Cloud Computing – What You Need to Know Now

June 11, 2013 12:56 pm

cloud computing services New Jersey

Today’s business environment is full of compelling arguments to utilize “The Cloud.”

This article will attempt to make sense of all of the noise and fluff, and focus on the needed information for the small-to-midsize (SMB) enterprise with less than 200 employees. For the last few years, business owners have been bombarded with the marketing surrounding cloud computing. If you are a business owner, you know exactly what I mean. Potential customers have been wooed with claims of ‘a panacea’, ‘a game-changer’ or ‘the holy-grail’. The evolution of the cloud model has certain aspects that fit these claims, while other aspects call to light the fact that some SMB businesses are not capable of taking full advantage…yet.

As defined by The National Institute of Standards and Technology (NIST), cloud computing is “a model for enabling ubiquitous, convenient, on-demand network access to a shared pool of configurable computing resources (e.g., networks, servers, storage, applications, and services) that can be rapidly provisioned and released with minimal management effort or service provider interaction.”(1)

In the past several years, CATS Technology has been utilizing the cloud for various services for our customers. These services consist of Software as a Service and Infrastructure as a Service (SaaS and IaaS). We work with several leading Saas and IaaS providers for Security, Backup, Disaster Recovery, Voice and Messaging. These providers have been part of an overall toolkit for our customers for 10 years and these services are best in class.

This article will address specific concerns of those customers that have a need to support a “line of business” (LOB) application. Often times, these are custom software or non-standard software specific to your industry. They are usually supported directly by the vendor, or developed and supported internally. The LOB application is one of the set of critical computer applications perceived as vital to running an enterprise. (2)


In the last year or so, market conditions have made a “paradigm shift” possible for those customers with LOB application needs. It is now entirely possible to move all computing facilities into the cloud. There are two “paths” to take to the cloud for the SMB and their associated LOB applications; vendor supported or non-vendor supported.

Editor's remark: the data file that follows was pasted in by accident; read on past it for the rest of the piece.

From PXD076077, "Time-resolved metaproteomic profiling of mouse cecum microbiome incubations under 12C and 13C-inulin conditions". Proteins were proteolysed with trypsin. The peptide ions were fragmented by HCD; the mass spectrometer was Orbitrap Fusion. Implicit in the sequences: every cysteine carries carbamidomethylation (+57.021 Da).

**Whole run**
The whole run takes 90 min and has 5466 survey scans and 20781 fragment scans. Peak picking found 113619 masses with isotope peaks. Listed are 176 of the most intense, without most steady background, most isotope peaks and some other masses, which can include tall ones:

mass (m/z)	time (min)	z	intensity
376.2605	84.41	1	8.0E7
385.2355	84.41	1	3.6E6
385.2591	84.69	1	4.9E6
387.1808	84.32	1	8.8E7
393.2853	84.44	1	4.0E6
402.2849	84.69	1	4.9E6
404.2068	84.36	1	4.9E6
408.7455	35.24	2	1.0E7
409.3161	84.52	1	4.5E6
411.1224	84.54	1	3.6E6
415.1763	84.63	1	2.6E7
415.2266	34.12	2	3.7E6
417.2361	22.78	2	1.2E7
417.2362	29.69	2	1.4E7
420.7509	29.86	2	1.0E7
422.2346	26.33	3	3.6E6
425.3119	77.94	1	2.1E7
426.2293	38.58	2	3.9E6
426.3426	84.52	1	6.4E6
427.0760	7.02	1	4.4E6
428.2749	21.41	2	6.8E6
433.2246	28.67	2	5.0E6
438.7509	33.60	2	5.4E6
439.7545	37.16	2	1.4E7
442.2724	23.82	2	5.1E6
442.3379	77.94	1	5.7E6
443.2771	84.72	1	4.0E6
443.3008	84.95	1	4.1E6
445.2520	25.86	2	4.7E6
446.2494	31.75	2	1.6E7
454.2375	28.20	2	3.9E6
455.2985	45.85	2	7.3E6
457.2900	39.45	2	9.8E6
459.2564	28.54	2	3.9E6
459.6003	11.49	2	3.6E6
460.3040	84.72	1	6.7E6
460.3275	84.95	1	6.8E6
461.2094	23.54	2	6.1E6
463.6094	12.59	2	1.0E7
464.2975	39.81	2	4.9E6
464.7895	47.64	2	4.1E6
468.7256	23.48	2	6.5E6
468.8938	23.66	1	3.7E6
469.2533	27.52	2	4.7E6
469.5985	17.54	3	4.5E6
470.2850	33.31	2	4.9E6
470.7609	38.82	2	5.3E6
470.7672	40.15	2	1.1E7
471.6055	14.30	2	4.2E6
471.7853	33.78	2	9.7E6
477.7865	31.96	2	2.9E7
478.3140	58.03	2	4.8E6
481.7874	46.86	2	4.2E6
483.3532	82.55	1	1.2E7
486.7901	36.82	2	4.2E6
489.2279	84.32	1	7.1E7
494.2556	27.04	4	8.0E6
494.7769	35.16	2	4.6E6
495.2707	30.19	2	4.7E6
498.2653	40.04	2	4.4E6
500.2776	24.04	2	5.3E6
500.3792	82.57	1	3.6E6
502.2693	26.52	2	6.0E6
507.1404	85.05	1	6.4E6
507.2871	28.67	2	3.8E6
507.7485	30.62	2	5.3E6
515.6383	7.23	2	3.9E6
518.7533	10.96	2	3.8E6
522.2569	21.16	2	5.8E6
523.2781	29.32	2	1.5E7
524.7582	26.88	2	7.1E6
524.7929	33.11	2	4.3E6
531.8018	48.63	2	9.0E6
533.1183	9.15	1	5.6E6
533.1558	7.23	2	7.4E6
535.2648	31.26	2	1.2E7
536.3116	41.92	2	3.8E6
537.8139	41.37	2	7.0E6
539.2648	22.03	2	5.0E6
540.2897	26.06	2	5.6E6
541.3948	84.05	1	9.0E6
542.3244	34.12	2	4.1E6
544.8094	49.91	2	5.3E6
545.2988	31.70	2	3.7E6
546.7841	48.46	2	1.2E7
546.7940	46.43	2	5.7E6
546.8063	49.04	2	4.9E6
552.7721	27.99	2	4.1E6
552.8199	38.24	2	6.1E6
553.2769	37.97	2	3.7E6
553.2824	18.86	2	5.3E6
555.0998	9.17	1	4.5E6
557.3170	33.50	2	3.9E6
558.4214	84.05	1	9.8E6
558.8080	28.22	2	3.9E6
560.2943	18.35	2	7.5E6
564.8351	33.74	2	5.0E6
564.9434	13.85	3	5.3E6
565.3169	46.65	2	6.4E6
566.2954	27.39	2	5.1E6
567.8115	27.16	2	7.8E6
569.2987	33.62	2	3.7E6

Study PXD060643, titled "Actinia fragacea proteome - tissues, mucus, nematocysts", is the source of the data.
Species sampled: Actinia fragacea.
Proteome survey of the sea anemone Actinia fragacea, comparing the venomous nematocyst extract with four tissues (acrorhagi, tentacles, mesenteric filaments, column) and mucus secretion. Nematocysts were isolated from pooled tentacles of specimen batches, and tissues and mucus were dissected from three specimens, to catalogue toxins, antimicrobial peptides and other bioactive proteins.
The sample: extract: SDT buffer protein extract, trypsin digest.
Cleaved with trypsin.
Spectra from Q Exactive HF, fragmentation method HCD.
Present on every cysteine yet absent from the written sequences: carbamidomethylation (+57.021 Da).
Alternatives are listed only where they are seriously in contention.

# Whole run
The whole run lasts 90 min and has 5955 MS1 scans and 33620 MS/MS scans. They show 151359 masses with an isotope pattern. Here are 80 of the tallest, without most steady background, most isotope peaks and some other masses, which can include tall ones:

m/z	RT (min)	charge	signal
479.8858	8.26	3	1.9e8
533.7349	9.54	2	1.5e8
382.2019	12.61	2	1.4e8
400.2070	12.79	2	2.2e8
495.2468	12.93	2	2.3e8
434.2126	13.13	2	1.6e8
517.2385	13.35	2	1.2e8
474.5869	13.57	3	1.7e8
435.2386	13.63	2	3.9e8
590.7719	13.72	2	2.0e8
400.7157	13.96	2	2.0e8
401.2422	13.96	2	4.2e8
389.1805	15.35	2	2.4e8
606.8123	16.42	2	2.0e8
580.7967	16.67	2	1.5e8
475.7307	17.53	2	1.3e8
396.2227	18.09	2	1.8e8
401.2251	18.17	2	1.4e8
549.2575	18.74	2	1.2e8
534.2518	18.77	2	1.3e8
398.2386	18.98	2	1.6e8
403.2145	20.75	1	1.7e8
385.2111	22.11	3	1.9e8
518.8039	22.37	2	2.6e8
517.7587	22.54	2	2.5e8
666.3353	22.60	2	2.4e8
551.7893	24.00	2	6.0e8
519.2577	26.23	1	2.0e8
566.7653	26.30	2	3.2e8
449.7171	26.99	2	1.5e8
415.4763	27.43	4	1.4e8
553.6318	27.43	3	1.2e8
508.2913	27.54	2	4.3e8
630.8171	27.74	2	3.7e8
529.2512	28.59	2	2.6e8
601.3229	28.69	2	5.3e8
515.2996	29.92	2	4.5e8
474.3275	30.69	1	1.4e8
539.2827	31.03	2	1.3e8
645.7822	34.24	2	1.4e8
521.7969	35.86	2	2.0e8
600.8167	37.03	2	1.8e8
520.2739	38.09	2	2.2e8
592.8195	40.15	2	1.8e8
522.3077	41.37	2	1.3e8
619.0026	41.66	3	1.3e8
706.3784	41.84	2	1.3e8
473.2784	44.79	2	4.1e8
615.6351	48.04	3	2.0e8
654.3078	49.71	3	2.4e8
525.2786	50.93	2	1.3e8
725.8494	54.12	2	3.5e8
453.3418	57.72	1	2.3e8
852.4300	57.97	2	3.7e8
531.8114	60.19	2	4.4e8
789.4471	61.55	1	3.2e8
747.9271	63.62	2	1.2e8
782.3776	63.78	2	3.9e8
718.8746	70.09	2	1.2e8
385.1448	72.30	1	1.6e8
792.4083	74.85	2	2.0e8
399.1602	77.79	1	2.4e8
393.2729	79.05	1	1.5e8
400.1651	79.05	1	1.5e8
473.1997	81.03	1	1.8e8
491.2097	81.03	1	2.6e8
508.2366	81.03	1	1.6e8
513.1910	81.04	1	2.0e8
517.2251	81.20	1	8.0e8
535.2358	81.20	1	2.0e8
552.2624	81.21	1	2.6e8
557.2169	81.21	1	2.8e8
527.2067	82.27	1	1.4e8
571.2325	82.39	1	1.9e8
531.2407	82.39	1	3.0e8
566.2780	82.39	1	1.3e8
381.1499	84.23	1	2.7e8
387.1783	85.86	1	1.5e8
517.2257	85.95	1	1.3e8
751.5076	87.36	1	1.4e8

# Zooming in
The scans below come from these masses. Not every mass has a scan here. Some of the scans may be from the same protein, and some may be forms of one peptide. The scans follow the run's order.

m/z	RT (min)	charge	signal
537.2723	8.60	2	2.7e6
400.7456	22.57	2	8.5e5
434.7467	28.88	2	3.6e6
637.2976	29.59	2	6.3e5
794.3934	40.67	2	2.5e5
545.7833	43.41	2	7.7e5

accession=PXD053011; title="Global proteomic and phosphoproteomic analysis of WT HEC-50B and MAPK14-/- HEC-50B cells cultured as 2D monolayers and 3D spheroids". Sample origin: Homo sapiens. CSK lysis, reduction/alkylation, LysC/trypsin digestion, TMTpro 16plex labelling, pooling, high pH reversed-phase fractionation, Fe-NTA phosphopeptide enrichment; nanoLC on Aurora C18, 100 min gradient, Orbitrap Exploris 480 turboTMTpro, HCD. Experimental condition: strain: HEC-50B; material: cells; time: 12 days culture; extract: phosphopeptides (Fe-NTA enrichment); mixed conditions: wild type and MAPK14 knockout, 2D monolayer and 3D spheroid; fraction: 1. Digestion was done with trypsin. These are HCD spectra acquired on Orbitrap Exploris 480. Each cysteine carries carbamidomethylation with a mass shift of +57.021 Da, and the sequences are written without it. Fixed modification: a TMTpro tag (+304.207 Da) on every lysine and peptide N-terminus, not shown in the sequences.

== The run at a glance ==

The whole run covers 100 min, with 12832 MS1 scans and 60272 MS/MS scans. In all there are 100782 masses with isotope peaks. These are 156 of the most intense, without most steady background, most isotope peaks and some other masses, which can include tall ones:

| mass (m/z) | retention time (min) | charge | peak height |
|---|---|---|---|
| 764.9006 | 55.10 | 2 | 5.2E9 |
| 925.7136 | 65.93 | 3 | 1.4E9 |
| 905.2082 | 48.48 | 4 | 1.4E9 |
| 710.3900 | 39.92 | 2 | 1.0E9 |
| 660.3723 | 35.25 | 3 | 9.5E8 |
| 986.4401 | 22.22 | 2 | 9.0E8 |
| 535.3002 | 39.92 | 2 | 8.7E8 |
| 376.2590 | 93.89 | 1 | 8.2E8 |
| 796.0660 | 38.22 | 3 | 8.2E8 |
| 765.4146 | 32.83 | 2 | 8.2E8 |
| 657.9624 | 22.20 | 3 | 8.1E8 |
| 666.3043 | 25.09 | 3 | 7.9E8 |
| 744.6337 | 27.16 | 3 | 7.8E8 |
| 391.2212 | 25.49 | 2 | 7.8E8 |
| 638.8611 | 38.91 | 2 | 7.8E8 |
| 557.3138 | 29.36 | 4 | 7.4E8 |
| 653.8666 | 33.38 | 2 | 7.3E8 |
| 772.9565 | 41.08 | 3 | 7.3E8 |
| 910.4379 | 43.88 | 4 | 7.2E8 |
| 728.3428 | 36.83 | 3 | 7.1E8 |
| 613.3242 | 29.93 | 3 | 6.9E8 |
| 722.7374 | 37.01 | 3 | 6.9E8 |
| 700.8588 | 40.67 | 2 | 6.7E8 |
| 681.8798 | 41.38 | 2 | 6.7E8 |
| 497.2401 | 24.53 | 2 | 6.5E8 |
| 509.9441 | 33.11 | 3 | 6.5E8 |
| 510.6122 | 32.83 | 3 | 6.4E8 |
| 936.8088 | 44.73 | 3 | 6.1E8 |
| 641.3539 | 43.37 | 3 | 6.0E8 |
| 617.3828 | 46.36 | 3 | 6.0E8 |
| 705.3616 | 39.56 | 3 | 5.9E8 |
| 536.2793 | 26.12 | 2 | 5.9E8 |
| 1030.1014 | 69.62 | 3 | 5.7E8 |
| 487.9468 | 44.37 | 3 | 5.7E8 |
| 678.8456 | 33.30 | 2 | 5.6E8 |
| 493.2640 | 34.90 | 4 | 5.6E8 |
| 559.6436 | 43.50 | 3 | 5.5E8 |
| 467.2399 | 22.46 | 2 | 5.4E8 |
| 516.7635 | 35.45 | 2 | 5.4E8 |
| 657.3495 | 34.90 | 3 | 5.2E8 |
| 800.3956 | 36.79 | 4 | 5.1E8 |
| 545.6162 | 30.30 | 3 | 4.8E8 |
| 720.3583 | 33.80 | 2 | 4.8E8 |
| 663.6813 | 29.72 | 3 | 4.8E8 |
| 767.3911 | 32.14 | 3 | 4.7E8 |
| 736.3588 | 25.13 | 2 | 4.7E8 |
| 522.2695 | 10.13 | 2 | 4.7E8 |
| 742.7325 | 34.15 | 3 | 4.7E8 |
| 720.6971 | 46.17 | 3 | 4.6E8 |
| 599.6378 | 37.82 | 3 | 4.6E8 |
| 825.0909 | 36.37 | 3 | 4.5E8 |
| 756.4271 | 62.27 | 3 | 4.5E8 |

In the first path, vendor-supported cloud, the decision is clear. In this model, the vendor will support your installation in their datacenter. They maintain the software, infrastructure and network. They support 100% of the offering. Your connection to the datacenter is facilitated with a virtual private network (VPN) and the LOB application is delivered to your employee’s desktops, tablets, and/or mobile devices that you have subscribed. The decision of when to move your LOB application will usually be made when your server computing infrastructure is nearing the end of its useful lifecycle. With this path, you have two primary constituents, the LOB vendor and your IT professional.

In the second path, non-vendor supported cloud, the decision is more nebulous. With this model, your LOB application is custom and proprietary. In this case, you will be responsible for providing the computing capability (datacenter and servers) to run the LOB application. In this case you have multiple constituents, the software vendor, the datacenter, and the IT professional. There are many common reasons that the cloud won’t fit in this case, i.e. data storage requirements, performance requirements, and others. In the non-vendor supported cloud, you will have plenty of due diligence to perform with your trusted IT professional.

The cloud is not a panacea, game-changer, or holy-grail. The cloud is an evolution in computing. The current stage of cloud evolution mandates that business owners look towards their trusted IT service provider for advice and counsel.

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